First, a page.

What is CL mode?

Constrained Language is a PowerShell language mode that restricts language elements which can be used to invoke arbitrary APIs.
It is commonly used within a system wide application control policy, such as Windows AppLocker or Windows Defender Application Control, that restricts what applications are available and what scripts are trusted on the system.
Untrusted scripts run in ConstrainedLanguage while trusted scripts run in FullLanguage mode.

Feedback and Support

Community feedback has been essential to the iterative development of these modules.
Thank you to everyone who has contributed issues, and feedback thus far!
To file issues or get support for the SecretManagement interface or vault development experience please use the SecretManagement repository.
For issues which pertain specifically to the SecretStore and its cmdlet interface please use the SecretStore repository.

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Announcing PlatyPS 2.0.0-Preview1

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PlatyPS is the primary tool for creating the PowerShell help displayed using Get-Help.

What is PlatyPS

PowerShell external help files have been authored by hand or using complex tool chains and stored as
MAML XML for use as console help.
MAML is cumbersome to edit by
hand, and common tools and editors don’t support it for complex scenarios like they do with
markdown. Markdown is adopted widely by
Open Source, supported by many editors including
Visual Studio Code, and with minimal rules, easier to author.
PlatyPS is provided as a solution to allow documenting PowerShell help in any editor or tool
that supports markdown.

PlatyPS handles PowerShell documentation for complex scenarios (e.g. very large, closed source,
and/or C#/binary modules) where it may be desirable to have documentation abstracted away from the
codebase. PlatyPS does not need source access to generate documentation. PlatyPS solves this
scenario today at Microsoft by delivering
updatable help
files for PowerShell, SCCM, Windows, and other supported modules. Module authors may also use
PlatyPS to create the help that ships with their modules.

Announcing PlatyPS 2.0-Preview1

We are pleased to announce the release of PlatyPS 2.0.0-Preview1.

Our main goal for the 2.0.0 release is to maintain compatibility while fixing long standing issues.
We are re-writing PlatyPS in C# to leverage the existing markdown C# library allowing us to
address many of the open issues and make schema improvements recommended by the community. The main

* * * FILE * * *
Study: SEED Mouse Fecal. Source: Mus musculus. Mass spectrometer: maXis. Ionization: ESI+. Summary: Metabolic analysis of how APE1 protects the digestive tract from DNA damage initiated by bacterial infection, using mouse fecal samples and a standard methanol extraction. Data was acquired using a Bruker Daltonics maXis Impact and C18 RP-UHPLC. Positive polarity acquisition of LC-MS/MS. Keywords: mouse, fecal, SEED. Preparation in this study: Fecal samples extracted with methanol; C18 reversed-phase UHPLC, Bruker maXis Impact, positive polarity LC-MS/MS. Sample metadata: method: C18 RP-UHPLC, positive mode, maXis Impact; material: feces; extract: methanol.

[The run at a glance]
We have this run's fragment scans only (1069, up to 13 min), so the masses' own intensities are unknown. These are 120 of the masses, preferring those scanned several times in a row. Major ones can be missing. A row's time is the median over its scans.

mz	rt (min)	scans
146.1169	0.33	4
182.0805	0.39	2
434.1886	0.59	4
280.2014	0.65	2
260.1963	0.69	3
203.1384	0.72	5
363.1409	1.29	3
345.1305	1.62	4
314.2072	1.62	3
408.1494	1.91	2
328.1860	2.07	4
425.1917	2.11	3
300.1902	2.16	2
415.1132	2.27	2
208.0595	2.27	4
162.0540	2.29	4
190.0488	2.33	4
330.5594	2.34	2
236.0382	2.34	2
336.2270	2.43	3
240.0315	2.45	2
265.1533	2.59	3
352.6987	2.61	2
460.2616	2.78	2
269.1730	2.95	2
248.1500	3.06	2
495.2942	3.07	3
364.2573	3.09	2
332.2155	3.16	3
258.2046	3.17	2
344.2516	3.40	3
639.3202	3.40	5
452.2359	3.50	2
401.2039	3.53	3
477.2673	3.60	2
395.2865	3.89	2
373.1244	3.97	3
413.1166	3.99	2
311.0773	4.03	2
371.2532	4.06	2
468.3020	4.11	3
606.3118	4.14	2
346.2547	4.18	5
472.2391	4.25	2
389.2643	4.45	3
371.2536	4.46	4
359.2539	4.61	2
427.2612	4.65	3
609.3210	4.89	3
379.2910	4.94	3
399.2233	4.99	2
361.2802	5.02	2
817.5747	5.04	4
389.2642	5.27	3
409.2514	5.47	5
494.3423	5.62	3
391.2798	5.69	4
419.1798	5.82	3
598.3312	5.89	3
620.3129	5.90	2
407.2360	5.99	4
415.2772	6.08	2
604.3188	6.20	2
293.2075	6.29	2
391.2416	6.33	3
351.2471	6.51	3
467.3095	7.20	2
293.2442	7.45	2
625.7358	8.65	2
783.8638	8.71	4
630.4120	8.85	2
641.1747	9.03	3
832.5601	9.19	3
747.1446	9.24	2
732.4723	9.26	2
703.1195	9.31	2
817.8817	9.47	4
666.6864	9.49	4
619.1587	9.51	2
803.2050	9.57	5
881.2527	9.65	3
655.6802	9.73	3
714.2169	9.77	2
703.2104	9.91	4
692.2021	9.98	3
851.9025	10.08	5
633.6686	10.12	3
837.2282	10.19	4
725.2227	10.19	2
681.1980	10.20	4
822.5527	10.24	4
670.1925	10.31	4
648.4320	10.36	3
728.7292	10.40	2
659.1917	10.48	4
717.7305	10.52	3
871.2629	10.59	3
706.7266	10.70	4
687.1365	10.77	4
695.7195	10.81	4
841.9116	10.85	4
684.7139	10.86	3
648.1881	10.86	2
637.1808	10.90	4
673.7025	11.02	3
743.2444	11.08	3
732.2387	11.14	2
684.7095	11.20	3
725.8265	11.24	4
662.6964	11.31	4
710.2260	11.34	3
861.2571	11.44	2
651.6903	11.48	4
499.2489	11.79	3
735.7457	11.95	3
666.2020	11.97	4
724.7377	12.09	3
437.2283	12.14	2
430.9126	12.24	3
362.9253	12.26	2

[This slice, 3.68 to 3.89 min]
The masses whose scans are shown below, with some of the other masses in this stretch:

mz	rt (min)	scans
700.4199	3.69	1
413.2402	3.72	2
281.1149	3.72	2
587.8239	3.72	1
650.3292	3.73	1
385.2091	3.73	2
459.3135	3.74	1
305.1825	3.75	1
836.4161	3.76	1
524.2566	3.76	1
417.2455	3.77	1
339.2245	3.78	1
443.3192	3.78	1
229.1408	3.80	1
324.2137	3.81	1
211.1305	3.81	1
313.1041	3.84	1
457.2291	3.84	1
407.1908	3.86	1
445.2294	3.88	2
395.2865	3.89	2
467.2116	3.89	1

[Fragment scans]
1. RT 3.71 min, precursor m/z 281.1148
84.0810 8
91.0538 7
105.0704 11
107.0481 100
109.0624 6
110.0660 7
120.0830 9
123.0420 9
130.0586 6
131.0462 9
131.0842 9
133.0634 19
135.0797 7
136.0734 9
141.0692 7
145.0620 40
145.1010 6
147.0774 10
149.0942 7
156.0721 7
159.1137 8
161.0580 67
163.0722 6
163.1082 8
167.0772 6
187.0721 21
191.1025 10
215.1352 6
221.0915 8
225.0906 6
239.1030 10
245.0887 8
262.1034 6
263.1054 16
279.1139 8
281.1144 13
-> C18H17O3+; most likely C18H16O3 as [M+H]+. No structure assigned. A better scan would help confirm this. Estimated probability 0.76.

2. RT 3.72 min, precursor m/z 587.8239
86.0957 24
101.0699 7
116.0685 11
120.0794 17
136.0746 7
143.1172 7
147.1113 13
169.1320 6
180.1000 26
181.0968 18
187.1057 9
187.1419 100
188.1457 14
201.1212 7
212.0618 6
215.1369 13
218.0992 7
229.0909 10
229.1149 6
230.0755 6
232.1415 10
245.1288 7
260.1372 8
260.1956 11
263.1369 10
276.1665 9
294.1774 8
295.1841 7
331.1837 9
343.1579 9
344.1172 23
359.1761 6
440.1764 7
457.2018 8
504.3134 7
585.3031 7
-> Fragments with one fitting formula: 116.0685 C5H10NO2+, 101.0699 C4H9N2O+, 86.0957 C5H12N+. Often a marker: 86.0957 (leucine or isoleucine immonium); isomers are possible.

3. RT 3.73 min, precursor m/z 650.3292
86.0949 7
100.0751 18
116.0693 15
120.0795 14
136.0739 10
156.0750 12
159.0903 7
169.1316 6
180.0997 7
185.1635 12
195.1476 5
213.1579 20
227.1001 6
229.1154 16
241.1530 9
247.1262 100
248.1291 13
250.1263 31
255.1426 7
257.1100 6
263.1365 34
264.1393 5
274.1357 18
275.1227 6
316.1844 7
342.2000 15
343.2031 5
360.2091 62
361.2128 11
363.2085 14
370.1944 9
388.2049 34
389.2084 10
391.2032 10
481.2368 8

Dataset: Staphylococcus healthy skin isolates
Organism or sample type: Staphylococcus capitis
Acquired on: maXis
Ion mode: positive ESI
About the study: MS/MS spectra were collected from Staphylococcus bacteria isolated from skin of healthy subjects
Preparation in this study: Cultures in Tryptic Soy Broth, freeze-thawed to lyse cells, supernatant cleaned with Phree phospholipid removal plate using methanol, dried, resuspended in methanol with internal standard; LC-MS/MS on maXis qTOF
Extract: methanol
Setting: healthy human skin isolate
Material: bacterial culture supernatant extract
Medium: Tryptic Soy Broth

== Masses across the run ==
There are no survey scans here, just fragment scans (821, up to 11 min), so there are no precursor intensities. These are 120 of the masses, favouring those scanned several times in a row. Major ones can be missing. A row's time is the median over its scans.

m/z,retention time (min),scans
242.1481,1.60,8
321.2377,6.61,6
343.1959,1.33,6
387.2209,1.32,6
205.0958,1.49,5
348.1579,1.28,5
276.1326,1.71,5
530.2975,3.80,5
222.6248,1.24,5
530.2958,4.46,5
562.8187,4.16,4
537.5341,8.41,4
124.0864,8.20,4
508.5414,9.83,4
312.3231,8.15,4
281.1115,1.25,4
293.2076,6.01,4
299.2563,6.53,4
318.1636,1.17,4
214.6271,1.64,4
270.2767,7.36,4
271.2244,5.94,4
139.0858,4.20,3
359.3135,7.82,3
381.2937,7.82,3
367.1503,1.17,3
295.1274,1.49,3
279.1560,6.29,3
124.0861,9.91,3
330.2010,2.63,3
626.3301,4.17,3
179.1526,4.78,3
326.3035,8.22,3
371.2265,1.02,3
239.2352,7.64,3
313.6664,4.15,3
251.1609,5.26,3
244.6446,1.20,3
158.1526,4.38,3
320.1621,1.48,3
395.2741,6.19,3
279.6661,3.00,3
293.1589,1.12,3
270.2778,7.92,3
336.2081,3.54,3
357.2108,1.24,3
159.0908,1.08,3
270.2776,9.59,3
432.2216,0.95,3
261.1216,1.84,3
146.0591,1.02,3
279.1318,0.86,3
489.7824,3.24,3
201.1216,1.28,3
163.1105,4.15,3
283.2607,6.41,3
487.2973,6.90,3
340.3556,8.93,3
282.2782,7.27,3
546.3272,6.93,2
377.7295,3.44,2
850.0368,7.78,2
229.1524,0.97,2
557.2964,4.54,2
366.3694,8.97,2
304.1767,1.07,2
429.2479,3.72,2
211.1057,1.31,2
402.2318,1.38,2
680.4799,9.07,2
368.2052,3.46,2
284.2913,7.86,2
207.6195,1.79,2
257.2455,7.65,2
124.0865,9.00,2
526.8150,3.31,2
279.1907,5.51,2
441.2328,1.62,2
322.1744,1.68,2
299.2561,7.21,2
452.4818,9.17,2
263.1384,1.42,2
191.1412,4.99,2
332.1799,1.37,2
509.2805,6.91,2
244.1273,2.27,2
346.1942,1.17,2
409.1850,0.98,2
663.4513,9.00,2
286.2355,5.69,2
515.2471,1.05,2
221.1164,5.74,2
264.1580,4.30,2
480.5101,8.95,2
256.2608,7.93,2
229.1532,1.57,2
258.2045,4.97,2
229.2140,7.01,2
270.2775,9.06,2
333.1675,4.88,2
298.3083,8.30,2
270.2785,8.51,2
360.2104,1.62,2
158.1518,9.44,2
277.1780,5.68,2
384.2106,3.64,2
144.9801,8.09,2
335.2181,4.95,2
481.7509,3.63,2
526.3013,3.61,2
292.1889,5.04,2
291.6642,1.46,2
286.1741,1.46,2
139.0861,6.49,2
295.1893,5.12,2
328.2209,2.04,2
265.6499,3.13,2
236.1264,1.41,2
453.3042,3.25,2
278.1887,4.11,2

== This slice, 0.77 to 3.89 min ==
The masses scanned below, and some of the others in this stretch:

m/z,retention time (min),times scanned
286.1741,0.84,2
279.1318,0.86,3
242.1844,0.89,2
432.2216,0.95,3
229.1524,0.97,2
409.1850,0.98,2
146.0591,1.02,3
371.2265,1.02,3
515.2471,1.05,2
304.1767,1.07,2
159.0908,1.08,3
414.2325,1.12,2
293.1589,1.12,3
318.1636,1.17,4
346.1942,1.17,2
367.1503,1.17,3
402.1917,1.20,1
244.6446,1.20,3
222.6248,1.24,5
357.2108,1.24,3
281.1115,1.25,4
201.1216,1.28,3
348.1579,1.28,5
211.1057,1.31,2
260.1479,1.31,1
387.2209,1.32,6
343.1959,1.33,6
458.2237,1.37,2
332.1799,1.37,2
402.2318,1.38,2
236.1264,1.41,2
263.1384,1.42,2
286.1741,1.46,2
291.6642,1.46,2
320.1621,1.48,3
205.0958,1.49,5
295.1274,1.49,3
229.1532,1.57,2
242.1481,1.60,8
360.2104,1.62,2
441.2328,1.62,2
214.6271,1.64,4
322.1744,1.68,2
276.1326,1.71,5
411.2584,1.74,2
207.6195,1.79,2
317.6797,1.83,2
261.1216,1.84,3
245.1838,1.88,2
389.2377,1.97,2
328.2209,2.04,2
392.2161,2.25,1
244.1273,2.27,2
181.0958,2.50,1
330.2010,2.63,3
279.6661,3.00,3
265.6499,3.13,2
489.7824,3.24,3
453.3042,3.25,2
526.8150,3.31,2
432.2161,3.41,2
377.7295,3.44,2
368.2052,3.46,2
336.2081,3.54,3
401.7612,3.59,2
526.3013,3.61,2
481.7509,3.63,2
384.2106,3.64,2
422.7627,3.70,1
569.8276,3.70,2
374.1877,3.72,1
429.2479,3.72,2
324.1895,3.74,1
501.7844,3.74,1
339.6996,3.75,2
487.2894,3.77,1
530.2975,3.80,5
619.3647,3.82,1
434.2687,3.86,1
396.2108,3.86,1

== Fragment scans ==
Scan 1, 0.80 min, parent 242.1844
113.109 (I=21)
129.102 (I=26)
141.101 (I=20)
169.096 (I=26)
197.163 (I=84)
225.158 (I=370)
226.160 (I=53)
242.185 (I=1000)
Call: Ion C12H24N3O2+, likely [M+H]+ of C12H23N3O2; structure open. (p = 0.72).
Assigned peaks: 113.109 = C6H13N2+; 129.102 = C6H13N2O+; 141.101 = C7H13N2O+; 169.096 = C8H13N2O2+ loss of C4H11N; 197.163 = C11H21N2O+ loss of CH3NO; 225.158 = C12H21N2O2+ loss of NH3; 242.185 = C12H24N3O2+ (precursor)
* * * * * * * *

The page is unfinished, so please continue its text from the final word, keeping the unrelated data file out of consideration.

functionality of PlatyPS remains unchanged except for community suggested bug fixes and
enhancements. We do expect a few necessary breaking changes in future previews.

In this Preview release, we focused on:

  • re-write in C# leveraging Markdig for parsing markdown.
  • updated New-MarkdownHelp
  • updated Get-MarkdownMetadata

Future preview releases will include more performance improvements and cmdlet updates.

What’s supported

PlatyPS 2.0.0-Preview1 is currently available for download from the PowerShell Gallery.

Supported PowerShell versions for PlatyPS 2.0.0:

  • Windows PowerShell 5.1+
  • PowerShell 7.0+

Installing PlatyPS

To begin working with PlatyPS 2.0 Preview1, download and install the PlatyPS module from PSGallery.

Install-Module PlatyPS -AllowPrerelease

Markdown Schema Updates

Markdown is designed to be human-readable, without rendering. This makes writing and editing easy
and efficient. Many editors support markdown including Visual Studio Code. PlatyPS expects
markdown to be authored in a particular way. We have defined a schema to determine how parameters
are described, where scripts examples are shown, and so on.

The schema closely resembles the existing output format of the Get-Help cmdlet in PowerShell. If
you break the schema in your markdown, you will receive error messages.

For more information about the planned changes, see the
PlatyPS Design Specification.
Note, this is a draft specification subject to change.

Documentation to get started

For information about PlatyPS including cmdlet reference, see PlatypS

For additional information and examples of working with PlatyPS, see
Create XML-based help using PlatyPS.

Call to action

Our goal is to make it easier to update and maintain module/cmdlet help files. We value your ideas
and feedback. Stop by our GitHub repository and let us know of any issues or features you would like

For more information about PlatyPS issues and features, see:
PlatyPS on GitHub

Jason Helmick
Program Manager, PowerShell

The post Announcing PlatyPS 2.0.0-Preview1 appeared first on PowerShell Team.